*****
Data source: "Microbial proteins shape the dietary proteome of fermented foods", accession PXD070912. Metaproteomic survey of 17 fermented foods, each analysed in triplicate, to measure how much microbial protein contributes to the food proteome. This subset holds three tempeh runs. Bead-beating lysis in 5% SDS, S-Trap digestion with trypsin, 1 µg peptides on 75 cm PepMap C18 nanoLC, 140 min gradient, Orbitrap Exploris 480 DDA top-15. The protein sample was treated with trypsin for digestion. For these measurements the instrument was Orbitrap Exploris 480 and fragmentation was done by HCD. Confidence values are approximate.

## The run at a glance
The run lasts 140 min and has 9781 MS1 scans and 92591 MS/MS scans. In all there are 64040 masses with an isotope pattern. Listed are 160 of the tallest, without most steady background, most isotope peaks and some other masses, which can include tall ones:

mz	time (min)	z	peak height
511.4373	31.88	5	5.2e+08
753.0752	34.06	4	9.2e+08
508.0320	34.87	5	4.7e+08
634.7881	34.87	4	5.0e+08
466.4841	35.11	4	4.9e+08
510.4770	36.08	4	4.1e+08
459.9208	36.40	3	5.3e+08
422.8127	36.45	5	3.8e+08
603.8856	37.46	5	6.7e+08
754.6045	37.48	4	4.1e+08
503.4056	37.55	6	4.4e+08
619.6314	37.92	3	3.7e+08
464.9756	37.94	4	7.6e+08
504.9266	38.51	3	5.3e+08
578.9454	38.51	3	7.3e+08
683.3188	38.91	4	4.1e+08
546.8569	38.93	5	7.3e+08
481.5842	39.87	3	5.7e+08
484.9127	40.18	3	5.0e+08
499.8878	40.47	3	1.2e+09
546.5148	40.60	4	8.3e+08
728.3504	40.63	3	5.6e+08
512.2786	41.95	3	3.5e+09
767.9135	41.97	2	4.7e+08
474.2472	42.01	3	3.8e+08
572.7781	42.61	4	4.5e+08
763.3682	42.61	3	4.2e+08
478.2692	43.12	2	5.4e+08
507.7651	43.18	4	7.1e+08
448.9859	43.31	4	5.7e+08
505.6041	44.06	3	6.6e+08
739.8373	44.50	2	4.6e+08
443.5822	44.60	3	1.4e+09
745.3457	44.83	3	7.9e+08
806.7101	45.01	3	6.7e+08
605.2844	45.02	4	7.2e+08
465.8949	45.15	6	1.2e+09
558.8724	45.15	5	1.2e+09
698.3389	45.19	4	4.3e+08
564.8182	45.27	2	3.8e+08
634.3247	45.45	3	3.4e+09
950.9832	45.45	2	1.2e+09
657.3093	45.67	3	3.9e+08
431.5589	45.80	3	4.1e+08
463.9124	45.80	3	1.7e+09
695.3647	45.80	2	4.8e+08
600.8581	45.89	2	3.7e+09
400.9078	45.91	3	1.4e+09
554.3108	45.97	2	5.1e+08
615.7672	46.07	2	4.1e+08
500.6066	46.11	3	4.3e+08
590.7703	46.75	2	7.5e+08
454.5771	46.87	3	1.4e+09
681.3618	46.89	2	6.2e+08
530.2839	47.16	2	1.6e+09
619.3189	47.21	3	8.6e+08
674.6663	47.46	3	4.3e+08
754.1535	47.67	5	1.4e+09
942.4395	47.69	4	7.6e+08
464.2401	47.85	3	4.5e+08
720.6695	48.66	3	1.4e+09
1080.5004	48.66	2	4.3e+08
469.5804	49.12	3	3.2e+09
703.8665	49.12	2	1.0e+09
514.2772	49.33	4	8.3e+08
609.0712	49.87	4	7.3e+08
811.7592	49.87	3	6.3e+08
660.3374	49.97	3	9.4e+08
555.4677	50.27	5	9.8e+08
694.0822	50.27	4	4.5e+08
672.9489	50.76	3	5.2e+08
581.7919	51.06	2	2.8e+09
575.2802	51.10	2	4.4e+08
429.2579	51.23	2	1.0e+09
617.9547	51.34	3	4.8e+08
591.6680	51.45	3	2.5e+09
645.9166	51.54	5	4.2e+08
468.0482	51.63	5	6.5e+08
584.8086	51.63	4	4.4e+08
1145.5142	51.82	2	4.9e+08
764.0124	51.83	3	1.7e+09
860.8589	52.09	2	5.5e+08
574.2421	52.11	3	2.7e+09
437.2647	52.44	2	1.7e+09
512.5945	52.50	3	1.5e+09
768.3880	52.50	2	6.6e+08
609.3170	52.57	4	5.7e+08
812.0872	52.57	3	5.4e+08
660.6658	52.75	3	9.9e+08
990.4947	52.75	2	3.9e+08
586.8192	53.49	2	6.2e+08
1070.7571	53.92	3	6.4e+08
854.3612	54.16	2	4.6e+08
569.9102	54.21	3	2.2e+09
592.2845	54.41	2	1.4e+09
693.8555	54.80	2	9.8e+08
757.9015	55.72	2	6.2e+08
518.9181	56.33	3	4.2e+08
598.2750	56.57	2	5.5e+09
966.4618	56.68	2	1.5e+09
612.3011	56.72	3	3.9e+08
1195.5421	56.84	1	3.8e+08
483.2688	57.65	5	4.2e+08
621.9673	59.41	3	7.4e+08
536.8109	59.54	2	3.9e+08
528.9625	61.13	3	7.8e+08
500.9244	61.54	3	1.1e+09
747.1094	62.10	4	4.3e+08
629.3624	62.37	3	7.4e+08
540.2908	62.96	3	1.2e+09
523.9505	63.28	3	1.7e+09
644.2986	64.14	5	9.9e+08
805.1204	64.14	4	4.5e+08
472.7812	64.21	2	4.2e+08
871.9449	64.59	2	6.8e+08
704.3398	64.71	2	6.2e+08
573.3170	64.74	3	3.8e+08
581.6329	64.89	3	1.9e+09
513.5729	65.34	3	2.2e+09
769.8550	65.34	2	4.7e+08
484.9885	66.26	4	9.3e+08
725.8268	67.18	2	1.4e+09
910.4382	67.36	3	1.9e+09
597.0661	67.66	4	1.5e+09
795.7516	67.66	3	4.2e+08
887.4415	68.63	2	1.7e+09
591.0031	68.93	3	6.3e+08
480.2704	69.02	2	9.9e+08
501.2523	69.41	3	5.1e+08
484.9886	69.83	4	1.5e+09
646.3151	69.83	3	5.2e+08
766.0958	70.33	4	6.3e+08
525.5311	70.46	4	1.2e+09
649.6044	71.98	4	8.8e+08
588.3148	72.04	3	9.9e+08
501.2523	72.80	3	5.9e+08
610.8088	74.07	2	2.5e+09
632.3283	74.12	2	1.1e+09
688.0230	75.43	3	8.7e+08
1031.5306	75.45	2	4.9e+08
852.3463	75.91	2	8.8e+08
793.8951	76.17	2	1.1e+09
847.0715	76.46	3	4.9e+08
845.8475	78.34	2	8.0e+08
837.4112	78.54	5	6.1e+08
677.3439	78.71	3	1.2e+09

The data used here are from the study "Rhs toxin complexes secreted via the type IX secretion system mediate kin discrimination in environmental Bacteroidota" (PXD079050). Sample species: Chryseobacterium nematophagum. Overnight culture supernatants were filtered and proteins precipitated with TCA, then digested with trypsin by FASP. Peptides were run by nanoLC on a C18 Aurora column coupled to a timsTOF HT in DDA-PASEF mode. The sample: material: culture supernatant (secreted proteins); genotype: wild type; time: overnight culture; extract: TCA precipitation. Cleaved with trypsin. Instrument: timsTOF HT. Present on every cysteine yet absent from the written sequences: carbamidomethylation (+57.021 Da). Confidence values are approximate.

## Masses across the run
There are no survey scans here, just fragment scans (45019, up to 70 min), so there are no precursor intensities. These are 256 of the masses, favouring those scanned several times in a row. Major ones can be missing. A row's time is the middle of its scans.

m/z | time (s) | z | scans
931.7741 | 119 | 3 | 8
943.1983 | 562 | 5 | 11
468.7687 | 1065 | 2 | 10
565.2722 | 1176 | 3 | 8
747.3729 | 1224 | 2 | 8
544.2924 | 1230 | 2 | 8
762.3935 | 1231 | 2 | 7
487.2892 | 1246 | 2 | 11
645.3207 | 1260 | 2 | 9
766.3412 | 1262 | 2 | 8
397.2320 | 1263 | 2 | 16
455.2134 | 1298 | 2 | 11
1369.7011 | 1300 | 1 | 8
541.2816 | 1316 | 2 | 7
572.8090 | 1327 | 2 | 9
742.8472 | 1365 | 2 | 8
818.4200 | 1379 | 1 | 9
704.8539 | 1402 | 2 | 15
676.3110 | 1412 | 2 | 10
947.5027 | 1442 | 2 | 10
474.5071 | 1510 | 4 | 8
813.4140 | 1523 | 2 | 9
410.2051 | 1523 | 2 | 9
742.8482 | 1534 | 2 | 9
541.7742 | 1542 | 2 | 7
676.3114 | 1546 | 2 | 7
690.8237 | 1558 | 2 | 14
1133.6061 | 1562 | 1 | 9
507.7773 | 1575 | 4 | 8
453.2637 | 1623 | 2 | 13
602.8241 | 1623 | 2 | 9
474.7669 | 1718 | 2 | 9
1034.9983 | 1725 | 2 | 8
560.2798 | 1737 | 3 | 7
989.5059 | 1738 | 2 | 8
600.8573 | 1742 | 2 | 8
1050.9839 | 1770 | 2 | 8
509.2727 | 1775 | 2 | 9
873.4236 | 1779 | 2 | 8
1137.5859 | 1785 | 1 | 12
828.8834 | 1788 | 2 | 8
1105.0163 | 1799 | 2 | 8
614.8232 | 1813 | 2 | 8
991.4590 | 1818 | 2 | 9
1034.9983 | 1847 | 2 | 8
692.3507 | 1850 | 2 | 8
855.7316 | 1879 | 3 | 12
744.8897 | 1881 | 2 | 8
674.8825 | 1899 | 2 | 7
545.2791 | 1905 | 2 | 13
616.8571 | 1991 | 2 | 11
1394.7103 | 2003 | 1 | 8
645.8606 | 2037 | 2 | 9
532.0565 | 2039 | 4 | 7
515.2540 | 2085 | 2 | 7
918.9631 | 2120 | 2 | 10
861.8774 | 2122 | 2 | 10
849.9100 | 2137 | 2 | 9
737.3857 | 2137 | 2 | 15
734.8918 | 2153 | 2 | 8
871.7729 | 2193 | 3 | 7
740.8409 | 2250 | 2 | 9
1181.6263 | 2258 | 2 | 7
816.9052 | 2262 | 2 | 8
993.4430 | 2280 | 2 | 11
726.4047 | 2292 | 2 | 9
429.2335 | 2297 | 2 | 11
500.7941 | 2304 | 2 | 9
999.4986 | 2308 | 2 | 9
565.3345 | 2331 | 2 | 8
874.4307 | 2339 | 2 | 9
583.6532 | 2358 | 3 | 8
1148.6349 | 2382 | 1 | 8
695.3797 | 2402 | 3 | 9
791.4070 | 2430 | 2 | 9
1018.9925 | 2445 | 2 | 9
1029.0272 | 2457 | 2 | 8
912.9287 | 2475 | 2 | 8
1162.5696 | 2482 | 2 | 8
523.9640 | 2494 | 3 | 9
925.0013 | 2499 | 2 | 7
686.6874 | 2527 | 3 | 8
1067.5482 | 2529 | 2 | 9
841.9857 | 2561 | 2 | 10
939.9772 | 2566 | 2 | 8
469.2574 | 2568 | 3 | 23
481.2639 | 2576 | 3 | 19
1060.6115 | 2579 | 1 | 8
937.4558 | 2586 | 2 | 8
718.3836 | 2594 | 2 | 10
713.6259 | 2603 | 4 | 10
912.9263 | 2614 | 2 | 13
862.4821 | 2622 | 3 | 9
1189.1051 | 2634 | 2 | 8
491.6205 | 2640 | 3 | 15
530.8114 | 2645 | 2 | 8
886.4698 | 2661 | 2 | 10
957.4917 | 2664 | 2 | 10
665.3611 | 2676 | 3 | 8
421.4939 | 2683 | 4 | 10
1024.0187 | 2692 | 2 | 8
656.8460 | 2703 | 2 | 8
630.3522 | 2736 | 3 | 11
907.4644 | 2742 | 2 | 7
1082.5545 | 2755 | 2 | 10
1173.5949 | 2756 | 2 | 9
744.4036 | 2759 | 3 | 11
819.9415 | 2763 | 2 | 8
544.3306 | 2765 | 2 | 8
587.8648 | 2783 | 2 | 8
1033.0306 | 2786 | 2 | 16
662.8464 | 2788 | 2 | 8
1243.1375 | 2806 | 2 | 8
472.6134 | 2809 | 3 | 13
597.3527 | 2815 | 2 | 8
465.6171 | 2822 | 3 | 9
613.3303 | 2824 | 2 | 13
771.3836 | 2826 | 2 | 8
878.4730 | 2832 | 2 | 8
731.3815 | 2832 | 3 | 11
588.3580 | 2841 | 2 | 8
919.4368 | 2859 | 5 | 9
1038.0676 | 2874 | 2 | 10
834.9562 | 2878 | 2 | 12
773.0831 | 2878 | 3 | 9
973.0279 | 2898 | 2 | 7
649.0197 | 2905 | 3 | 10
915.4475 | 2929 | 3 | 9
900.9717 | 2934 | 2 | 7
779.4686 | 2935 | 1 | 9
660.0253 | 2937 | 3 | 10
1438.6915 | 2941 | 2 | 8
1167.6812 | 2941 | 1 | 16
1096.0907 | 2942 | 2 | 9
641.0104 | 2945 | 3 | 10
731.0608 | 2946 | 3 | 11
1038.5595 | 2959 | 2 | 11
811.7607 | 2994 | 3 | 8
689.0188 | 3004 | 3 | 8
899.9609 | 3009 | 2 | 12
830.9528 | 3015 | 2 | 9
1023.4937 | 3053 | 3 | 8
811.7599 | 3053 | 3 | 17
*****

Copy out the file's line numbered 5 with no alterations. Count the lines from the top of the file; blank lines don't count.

511.4373	31.88	5	5.2e+08